The good news is the other side of this trend: The people who are the most vulnerable to dying of Covid-19 have much more robust protection than they did last year. We have known from the start of the pandemic that age, as much as anything, is the best proxy for a person’s risk of succumbing to Covid-19.

That’s why nursing home residents and workers were prioritized when mass vaccinations began in early 2021. According to an AARP analysis of federal data, nearly 80 percent of people residing in nursing homes were fully vaccinated against Covid-19 as of late June.

Over the course of the pandemic, they have accounted for a disproportionate share of Covid-19 deaths — 133,482 out of 608,000 total US deaths. But death rates among that population slowed significantly once vaccinations took off. In early January, US nursing homes reported more than 5,000 resident deaths every week, according to federal data.

In the last week of June, nursing homes reported just 147 resident deaths. That represents remarkable progress in protecting the most vulnerable.

The Covid-19 vaccines are very good, but they aren’t perfect. Some number of people who have been fully vaccinated will contract the coronavirus, and they may also account for some of the rising case numbers.

When the Pfizer/BioNTech and Moderna vaccines were first approved, it was the astounding 95-percent efficacy rates that got all the attention. But even then, that meant a very small number of vaccinated people did get sick.

That share will grow as the delta variant becomes more dominant; as Irfan reported, the initial evidence suggests the Pfizer/BioNTech vaccine is still 80 percent effective in preventing illness. But that means a larger number of vaccinated people may contract the virus and feel symptoms as the variant continues to spread.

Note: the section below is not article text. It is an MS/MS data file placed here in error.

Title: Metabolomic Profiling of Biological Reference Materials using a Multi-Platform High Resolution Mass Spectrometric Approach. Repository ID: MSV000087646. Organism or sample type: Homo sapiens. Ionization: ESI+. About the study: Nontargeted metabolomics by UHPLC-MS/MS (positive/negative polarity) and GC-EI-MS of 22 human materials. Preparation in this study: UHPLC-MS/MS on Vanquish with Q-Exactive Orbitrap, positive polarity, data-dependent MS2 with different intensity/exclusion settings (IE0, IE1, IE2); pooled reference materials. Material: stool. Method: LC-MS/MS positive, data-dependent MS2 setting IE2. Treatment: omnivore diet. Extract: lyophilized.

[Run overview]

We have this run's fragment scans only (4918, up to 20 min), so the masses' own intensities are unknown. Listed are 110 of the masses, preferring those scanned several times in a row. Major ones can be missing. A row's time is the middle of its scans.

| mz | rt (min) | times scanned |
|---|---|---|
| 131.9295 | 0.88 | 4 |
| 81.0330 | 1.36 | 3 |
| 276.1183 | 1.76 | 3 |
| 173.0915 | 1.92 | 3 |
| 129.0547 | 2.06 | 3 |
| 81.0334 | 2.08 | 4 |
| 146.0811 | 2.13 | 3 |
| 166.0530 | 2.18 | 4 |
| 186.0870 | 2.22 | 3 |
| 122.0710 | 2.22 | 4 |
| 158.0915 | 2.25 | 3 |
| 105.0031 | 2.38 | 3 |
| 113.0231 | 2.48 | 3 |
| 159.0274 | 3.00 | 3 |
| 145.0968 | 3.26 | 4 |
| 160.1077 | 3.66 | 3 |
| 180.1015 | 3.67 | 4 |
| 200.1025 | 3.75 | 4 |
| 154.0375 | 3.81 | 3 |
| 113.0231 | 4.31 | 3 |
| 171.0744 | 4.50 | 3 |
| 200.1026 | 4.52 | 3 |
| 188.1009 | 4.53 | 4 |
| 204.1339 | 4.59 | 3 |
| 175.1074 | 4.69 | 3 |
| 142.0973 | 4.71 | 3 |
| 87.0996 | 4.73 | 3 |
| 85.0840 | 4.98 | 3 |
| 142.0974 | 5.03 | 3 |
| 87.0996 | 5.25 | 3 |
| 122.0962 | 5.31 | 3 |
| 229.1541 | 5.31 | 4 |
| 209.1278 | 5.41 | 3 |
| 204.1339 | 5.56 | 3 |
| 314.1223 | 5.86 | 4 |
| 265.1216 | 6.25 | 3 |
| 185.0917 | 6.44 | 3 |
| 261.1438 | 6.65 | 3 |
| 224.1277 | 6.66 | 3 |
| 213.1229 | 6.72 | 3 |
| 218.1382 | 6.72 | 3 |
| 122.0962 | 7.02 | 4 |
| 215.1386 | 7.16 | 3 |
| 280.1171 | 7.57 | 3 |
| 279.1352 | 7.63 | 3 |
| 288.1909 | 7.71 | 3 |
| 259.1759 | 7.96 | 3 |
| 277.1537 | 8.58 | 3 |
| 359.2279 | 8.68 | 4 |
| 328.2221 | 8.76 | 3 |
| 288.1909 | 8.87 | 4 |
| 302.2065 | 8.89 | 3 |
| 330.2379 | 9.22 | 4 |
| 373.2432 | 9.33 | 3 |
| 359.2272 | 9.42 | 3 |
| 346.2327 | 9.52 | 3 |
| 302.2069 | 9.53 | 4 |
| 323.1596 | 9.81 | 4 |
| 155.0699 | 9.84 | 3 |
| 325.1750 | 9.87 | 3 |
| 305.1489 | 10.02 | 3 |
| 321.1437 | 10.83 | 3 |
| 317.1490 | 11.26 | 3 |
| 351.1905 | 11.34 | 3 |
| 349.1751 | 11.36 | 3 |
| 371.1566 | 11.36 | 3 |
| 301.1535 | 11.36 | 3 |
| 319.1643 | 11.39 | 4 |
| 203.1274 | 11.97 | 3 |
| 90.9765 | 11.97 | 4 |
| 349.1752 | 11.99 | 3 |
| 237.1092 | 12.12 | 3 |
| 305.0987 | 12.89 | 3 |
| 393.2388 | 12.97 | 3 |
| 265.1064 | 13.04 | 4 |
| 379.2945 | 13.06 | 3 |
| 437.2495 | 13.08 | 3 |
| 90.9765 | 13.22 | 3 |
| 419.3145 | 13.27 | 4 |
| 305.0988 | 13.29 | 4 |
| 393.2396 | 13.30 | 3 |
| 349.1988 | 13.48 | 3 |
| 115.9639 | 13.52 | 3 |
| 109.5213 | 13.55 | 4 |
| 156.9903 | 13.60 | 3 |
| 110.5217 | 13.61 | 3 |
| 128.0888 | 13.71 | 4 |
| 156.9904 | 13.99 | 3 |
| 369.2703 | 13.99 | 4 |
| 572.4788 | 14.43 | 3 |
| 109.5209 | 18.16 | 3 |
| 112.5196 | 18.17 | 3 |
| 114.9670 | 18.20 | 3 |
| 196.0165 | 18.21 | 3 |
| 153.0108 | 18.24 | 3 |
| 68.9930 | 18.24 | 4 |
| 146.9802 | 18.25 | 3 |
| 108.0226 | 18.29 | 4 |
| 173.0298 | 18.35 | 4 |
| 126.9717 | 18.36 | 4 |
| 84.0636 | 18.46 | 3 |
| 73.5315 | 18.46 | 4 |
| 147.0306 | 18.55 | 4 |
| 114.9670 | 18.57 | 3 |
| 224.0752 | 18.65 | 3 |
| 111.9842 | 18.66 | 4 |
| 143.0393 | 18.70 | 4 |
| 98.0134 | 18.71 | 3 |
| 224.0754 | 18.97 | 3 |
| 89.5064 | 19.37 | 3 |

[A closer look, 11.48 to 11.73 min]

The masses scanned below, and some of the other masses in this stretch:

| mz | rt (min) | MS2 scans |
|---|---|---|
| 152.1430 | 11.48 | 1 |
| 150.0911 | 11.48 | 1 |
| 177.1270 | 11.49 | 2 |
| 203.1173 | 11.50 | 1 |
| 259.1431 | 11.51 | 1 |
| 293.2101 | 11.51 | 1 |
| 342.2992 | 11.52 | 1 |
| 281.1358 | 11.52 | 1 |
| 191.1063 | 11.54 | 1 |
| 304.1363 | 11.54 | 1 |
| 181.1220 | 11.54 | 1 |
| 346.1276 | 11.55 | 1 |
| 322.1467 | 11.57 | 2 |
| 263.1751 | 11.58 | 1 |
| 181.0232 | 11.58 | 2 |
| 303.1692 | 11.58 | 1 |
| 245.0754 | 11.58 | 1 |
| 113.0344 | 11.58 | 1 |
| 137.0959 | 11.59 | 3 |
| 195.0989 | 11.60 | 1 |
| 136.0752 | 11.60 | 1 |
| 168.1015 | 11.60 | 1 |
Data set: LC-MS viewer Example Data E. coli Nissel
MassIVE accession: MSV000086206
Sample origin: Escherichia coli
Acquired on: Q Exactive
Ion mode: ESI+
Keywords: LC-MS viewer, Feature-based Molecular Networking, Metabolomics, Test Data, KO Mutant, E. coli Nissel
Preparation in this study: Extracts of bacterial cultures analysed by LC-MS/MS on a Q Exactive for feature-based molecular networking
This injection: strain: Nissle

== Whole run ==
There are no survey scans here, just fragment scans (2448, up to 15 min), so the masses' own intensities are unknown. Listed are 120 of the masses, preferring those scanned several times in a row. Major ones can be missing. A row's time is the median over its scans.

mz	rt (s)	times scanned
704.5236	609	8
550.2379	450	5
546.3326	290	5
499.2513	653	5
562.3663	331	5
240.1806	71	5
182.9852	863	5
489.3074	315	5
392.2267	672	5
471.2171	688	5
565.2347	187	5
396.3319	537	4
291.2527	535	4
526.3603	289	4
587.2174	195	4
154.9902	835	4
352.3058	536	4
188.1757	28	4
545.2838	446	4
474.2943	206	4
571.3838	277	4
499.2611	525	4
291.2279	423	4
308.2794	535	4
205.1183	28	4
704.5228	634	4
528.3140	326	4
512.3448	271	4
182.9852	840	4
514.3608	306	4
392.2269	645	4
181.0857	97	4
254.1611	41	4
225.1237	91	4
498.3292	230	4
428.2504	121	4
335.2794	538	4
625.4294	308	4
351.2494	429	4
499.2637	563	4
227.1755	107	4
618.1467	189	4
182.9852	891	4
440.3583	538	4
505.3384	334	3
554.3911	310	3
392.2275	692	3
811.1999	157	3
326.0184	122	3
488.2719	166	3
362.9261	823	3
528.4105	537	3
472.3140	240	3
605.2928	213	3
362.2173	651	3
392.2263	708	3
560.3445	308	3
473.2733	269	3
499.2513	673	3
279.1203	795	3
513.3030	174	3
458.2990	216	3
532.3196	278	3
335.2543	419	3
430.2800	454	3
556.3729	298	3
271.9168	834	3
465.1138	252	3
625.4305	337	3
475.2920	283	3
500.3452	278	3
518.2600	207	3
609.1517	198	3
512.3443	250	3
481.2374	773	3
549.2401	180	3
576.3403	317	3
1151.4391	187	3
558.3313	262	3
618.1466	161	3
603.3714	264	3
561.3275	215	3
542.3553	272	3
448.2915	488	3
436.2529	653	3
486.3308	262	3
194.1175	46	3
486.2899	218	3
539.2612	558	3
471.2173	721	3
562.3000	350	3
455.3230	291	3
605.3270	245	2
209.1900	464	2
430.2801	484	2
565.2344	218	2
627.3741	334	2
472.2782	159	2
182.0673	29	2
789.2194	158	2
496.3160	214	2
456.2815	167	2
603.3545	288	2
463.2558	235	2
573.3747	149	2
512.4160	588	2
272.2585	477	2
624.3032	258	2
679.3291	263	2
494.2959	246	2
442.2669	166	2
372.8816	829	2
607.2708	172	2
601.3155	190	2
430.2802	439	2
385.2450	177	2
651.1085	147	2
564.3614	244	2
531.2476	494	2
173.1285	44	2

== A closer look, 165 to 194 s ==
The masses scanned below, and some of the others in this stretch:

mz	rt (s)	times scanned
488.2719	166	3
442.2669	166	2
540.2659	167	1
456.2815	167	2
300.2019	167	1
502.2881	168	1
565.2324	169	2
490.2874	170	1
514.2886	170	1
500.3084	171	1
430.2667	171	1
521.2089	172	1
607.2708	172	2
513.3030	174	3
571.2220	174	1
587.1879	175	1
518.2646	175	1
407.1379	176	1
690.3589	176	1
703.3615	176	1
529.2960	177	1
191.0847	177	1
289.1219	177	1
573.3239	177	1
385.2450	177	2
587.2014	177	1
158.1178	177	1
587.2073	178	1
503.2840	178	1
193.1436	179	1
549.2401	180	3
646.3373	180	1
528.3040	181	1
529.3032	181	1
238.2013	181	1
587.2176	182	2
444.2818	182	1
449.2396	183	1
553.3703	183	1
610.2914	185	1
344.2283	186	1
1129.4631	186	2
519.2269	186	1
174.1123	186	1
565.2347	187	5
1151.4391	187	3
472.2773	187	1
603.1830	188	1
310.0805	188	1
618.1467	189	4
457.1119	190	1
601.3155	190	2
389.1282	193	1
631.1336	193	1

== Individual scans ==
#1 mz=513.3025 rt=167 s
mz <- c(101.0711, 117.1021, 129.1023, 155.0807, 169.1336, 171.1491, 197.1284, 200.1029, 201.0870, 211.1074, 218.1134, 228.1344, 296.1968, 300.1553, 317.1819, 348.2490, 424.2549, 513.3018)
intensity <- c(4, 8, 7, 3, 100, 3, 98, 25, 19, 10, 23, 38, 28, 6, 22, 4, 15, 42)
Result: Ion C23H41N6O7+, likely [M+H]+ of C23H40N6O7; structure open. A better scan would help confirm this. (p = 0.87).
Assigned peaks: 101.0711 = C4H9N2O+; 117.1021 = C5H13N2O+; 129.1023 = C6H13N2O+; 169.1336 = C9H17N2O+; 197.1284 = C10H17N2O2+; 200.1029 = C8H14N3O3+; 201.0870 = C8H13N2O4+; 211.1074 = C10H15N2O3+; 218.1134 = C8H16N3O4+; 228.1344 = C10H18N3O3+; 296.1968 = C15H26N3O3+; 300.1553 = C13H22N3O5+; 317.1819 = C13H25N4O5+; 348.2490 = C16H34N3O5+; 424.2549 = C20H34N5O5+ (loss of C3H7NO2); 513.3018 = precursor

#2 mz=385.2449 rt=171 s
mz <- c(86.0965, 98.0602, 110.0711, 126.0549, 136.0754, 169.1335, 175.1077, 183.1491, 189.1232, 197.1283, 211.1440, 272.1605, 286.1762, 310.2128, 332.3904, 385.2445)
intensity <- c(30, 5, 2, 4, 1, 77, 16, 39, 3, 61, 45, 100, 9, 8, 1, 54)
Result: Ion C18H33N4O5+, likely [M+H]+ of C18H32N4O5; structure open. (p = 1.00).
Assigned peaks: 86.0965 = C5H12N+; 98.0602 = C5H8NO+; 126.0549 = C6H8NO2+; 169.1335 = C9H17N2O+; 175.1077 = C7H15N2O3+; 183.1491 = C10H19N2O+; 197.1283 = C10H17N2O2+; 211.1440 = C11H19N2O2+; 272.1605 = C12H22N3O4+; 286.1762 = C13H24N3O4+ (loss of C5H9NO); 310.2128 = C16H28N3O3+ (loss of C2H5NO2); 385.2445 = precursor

That is still a high success rate. The World Health Organization said this week that most vaccinated people who do contract the delta variant experience no symptoms. They may also be less likely to spread the virus, as they appear to shed less of it, CDC Deputy Director Jay Butler told reporters at the Infectious Diseases Society of America briefing.

And the vaccines are still providing impressive protection against severe illness, which is reflected in the minuscule number of vaccinated people being hospitalized or dying of Covid-19.

“Breakthrough infections tend to be milder,” Butler said. “Even if infection occurs, [vaccination] decreases the risk of hospitalizations and death.”

Rising cases are not ideal. Millions of Americans are still vulnerable to Covid-19, and a more dangerous variant of the virus is taking hold. The number of deaths occurring each day is still the equivalent of a jetliner crashing every 24 hours.

But this is a different kind of wave than the ones that preceded it, with nearly 160 million Americans and counting now fully vaccinated. The solution is the same as it’s been for the past six months, as Celentano told me over email: “The best way to avoid the acquisition of SARS-CoV-2 is to get vaccinated now!”

Otherwise, as long as the virus is circulating, there are risks.

“The more virus that circulates, the more mutations that occur, and greater chance of the emergence of yet another new variant,” Jen Kates, director of global health at the Kaiser Family Foundation, told me.

A new variant that is more deadly, more transmissible, or more resistant to vaccines “would of course have more severe public health implications.”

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COVID-19 cases rising in Tennessee

WATE 6 On Your Side 15 July, 2021 - 11:10pm

Los Angeles County to require masks indoors — regardless of COVID-19 vaccination status: Live updates

Yahoo News 15 July, 2021 - 09:33pm

The startling change, announced exactly a month after California became one of the last in the country to reopen and drop coronavirus mandates, aims to stunt an uptick in new cases combined with the spread of the highly infectious delta variant. It will go into effect at 11:59 p.m. Saturday.

"This is an all-hands-on-deck moment," the county‘s health officer, Dr. Muntu Davis, said during a Thursday afternoon press briefing.

The news out of California comes as the U.S. is once again reporting more than 1,000 new coronavirus infections every hour, according to a USA TODAY analysis of Johns Hopkins University data for the week ending Wednesday.

The nation is averaging about 25,300 new cases per day, more than double the rate of the week of June 22. The total rose in 48 states – all but Iowa and South Dakota. Still, the totals represent only about 10% of the numbers reported in the U.S. in its worst week in January.